(chaTTa'th, "a missing," `awon, "perversity]" pesha`, "transgression," ra`, "evil," etc.; hamartano, "miss the mark," parabasis, "transgression" with a suggestion of violence, adikia, "injustice," "unrighteousness"):
1. Sin as Disobedience
2. Affects the Inner Life
3. Involves All Men
4. The Story of the Fall
5. The Freedom of Man
6. A Transgression against Light
7. Inwardness of the Moral Law
8. Sin a Positive Force
12. Life in Christ
1. Sin as Disobedience:
A fairly exact definition of sin based on Biblical data would be that sin is the transgression of the law of God (1John 3:4). Ordinarily, sin is defined simply as "the transgression of the law," but the idea of God is so completely the essential conception of the entire Biblical revelation that we can best define sin as disobedience to the law of God. It will be seen that primarily sin is an act, but from the very beginning it has been known that acts have effects, not only in the outward world of things and persons, but also upon him who commits the act.
2. Affects the Inner Life:
Hence, we find throughout the Scriptures a growing emphasis on the idea of the sinful act as not only a fact in itself, but also as a revelation of an evil disposition on the part of him who commits the act (Genesis 6:5).
3. Involves All Men:
Then also there is the further idea that deeds which so profoundly affect the inner life of an individual in some way have an effect in transmitting evil tendencies to the descendants of a sinful individual (Psalms 51:5,6; Ephesians 2:3). See HEREDITY; TRADITION. Hence, we reach shortly the conception, not only that sin is profoundly inner in its consequences, but that its effects reach outward also to an extent which practically involves the race. Around these various items of doctrine differing systems of theology have sprung up.
4. The Story of the Fall:
Students of all schools are agreed that we have in the Old Testament story of the fall of Adam an eternally true account of the way sin comes into the world (Genesis 3:1-6). The question is not so much as to the literal historic matter-of-factness of the narrative, as to its essentially psychological truthfulness. The essential thought of the narrative is that both Adam and Eve disobeyed an express command of God. The seductiveness of temptation is nowhere more forcefully stated than in this narrative. The fruit of the tree is pleasant to look upon; it is good to eat; it is to be desired to make one wise; moreover, the tempter moves upon the woman by the method of the half truth (see ADAM IN THE OLD TESTAMENT). God had said that disobedience to the command would bring death; the tempter urged that disobedience would not bring death, implying that the command of God had meant that death would immediately follow the eating of the forbidden fruit. In the story the various avenues of approach of sin to the human heart are graphically suggested, but after the seductiveness of evil has thus been set forth, the fact remains that both transgressors knew they were transgressing (Genesis 3:2). Of course, the story is told in simple, naive fashion, but its perennial spiritual truth is at once apparent. There has been much progress in religious thinking concerning sin during the Christian ages, but the progress has not been away from this central conception of willful disobedience to the law of God.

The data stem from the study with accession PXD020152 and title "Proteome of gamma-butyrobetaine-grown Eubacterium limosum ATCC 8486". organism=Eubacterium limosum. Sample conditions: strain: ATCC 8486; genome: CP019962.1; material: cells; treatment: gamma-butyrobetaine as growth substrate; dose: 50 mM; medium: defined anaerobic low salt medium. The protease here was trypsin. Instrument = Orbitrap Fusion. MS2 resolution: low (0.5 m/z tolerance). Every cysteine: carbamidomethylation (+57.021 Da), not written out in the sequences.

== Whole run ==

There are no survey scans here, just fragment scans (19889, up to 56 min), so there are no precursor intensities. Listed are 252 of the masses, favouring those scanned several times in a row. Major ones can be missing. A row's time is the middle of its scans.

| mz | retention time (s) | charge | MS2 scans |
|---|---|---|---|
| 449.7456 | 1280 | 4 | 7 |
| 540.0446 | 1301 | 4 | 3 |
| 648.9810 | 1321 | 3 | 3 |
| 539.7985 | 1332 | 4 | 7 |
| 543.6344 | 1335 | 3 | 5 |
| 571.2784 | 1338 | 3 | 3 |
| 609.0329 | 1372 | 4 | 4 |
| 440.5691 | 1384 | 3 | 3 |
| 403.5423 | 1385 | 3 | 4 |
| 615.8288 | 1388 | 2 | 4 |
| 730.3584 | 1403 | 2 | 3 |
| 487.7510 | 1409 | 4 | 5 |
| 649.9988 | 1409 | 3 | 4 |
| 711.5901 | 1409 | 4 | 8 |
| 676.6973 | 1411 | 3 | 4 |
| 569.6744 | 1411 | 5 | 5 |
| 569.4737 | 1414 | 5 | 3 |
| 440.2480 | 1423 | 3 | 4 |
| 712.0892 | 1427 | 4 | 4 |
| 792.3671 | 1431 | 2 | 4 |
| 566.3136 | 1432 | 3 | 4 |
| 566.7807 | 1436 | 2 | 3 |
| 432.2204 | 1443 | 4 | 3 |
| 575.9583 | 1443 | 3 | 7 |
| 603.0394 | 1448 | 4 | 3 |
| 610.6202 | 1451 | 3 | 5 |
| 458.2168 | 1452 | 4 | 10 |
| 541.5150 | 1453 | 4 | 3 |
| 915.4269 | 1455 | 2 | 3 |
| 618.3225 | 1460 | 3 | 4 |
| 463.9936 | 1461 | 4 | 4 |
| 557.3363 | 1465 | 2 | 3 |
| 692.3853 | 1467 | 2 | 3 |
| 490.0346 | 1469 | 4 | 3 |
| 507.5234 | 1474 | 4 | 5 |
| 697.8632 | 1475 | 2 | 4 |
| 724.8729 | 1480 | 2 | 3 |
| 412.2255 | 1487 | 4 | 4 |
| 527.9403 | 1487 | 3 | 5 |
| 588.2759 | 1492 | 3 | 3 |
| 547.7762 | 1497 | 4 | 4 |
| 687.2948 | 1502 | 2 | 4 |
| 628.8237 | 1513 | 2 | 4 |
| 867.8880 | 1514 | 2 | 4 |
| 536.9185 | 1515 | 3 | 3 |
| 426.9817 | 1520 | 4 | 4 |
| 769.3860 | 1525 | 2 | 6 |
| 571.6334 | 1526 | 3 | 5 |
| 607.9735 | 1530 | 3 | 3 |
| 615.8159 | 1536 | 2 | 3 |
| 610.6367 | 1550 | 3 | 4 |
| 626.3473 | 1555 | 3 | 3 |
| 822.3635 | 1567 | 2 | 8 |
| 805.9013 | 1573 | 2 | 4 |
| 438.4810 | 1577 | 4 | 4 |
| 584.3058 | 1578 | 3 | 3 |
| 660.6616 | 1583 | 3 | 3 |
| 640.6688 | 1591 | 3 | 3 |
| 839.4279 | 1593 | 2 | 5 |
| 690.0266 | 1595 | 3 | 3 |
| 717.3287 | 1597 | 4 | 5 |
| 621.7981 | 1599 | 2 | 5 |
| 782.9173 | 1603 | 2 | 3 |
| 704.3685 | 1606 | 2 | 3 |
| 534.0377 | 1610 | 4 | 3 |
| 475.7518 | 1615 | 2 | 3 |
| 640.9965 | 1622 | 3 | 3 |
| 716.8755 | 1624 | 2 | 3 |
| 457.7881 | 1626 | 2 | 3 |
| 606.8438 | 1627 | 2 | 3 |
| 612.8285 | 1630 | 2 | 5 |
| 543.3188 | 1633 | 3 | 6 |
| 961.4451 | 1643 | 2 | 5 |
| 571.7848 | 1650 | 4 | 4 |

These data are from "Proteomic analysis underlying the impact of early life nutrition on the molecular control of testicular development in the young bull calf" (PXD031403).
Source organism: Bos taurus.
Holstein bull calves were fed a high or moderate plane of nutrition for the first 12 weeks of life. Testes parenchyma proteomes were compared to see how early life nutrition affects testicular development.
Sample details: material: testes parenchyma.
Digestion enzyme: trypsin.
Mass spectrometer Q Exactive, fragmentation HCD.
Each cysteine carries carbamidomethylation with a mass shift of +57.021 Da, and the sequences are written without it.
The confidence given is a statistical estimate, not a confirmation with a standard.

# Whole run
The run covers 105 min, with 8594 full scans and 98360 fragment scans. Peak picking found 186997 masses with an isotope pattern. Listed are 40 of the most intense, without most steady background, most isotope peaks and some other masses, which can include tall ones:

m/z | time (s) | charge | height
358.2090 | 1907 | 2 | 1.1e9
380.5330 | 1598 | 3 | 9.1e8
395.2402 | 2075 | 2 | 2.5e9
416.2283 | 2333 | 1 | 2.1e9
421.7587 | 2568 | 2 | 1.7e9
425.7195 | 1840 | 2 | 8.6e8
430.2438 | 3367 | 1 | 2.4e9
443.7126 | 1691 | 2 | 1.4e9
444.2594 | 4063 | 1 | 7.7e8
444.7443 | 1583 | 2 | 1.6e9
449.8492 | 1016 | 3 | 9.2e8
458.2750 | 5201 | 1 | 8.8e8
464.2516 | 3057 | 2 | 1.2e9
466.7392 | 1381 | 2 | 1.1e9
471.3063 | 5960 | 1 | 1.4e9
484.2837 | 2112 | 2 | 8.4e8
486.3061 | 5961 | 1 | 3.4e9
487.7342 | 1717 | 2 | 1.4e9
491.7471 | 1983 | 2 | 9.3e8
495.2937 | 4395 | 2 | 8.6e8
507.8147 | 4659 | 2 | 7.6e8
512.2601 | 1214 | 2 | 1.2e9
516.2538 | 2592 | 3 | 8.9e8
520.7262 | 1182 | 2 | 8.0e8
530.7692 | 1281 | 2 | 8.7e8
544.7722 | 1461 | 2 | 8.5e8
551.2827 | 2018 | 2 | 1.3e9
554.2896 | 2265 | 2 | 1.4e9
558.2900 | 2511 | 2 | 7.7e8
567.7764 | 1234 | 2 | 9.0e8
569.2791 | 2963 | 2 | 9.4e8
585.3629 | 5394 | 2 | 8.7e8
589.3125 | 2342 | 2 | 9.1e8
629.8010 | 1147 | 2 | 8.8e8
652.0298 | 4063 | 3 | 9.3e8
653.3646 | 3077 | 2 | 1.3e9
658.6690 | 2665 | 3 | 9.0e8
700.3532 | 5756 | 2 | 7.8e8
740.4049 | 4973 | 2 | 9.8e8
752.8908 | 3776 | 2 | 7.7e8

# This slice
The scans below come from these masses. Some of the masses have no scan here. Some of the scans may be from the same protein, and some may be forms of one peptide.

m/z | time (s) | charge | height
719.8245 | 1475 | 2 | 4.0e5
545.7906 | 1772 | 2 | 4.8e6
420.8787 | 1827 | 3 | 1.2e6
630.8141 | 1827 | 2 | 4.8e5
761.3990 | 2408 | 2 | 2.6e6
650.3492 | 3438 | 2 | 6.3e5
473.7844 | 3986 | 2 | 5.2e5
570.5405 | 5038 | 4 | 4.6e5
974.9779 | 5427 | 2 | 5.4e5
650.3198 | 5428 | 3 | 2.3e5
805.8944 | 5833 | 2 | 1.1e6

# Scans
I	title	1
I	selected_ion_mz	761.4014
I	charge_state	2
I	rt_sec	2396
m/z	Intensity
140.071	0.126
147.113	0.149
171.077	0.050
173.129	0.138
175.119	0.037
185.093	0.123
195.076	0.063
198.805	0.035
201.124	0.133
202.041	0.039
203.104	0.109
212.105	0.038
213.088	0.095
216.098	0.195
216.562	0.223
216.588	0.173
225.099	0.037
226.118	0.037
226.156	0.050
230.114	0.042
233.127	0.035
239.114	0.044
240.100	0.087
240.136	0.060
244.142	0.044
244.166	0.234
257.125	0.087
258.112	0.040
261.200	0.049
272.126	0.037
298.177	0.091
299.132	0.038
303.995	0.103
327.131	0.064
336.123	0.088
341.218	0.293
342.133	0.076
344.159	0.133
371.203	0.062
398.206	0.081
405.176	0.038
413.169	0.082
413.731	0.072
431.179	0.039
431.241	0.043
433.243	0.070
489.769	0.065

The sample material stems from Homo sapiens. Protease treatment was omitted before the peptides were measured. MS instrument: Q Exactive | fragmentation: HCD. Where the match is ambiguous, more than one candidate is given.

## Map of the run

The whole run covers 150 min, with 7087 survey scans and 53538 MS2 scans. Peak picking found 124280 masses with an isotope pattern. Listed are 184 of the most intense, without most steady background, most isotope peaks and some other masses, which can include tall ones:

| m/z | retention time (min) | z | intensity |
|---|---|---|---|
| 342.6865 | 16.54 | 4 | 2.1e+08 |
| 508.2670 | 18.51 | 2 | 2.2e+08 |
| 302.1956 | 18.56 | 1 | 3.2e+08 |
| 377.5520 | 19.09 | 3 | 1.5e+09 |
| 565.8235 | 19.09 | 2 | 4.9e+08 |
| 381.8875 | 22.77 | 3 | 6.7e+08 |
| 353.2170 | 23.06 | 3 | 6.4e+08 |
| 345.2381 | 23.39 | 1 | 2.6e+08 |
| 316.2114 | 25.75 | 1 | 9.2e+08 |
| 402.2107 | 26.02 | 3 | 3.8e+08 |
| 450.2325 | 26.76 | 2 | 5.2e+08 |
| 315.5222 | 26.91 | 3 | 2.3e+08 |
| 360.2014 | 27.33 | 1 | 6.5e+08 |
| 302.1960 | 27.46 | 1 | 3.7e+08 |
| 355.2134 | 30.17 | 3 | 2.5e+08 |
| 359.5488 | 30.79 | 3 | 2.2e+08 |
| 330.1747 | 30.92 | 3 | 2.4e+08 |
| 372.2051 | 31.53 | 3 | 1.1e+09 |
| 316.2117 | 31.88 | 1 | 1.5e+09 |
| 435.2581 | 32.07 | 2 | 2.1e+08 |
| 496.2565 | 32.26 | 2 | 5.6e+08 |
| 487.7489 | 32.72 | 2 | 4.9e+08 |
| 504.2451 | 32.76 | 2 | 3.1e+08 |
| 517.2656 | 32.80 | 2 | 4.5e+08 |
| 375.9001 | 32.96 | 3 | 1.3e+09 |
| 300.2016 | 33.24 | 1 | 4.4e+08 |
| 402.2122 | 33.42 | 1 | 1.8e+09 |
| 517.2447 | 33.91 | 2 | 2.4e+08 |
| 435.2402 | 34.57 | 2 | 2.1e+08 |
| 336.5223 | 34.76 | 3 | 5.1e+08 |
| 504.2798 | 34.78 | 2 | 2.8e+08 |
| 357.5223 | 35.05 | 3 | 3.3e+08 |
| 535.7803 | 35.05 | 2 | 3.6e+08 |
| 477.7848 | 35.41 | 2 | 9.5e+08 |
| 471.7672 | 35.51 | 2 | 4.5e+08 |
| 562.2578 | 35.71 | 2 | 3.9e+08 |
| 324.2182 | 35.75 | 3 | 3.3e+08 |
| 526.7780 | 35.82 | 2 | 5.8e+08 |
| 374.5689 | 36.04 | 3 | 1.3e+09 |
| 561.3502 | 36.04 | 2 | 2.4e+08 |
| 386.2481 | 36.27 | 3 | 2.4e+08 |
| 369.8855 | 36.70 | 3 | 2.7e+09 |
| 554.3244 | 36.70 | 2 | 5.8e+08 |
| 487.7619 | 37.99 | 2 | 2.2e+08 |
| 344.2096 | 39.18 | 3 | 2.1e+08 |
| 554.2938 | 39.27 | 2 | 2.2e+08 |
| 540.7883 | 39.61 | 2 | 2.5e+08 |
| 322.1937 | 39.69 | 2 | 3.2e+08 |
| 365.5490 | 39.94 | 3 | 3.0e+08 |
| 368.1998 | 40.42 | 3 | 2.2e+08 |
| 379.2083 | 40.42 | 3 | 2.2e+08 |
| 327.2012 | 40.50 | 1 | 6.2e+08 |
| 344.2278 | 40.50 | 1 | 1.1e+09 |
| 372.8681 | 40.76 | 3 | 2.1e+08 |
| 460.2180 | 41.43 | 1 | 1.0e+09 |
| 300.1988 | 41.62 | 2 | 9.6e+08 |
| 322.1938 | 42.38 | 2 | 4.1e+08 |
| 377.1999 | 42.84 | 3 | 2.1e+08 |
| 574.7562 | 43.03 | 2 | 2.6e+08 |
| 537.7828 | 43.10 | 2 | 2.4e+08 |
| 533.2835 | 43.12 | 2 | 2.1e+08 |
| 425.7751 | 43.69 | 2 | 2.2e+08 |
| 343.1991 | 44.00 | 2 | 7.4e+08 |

5. The Freedom of Man:
In this early Biblical account there is implicit the thought of the freedom of man. The idea of transgression has sometimes been interpreted in such wise as to do away with this freedom. An unbiased reading of the Scriptures would, with the possible exception of some passages which designedly lay stress on the power of God (Romans 8:29,30), produce on the mind the impression that freedom is essential to sin. Certainly there is nothing in the account of the Old Testament or New Testament narratives to warrant the conception that men are born into sin by forces over which they have no control. The argument of the tempter with the woman is an argument aimed at her will. By easy steps, indeed, she moves toward the transgression, but the transgression is a transgression and nothing else. Of course, the evil deed is at once followed by attempts on the part of the transgressors to explain themselves, but the futility of the explanations is part of the point of the narrative. In all discussion of the problem of freedom as relating to sin, we must remember that the Biblical revelation is from first to last busy with the thought of the righteousness and justice and love of God (Genesis 6:9 tells us that because of justice or righteousness, Noah walked with God). Unless we accept the doctrine that God is Himself not free, a doctrine which is nowhere implied in the Scripture, we must insist that the condemnation of men as sinful, when they have not had freedom to be otherwise than sinful, is out of harmony with the Biblical revelation of the character of God. Of course this does not mean that a man is free in all things. Freedom is limited in various ways, but we must retain enough of freedom in our thought of the constitution of men to make possible our holding fast to the Biblical idea of sin as transgression. Some who take the Biblical narrative as literal historical fact maintain that all men sinned in Adam (see IMPUTATION, III, 1). Adam may have been free to sin or not to sin, but, "in his fall we sinned all." We shall mention the hereditary influences of sin in a later paragraph; here it is sufficient to say that even if the first man had not sinned, there is nothing in our thought of the nature of man to make it impossible to believe that the sinful course of human history could have been initiated by some descendant of the first man far down the line.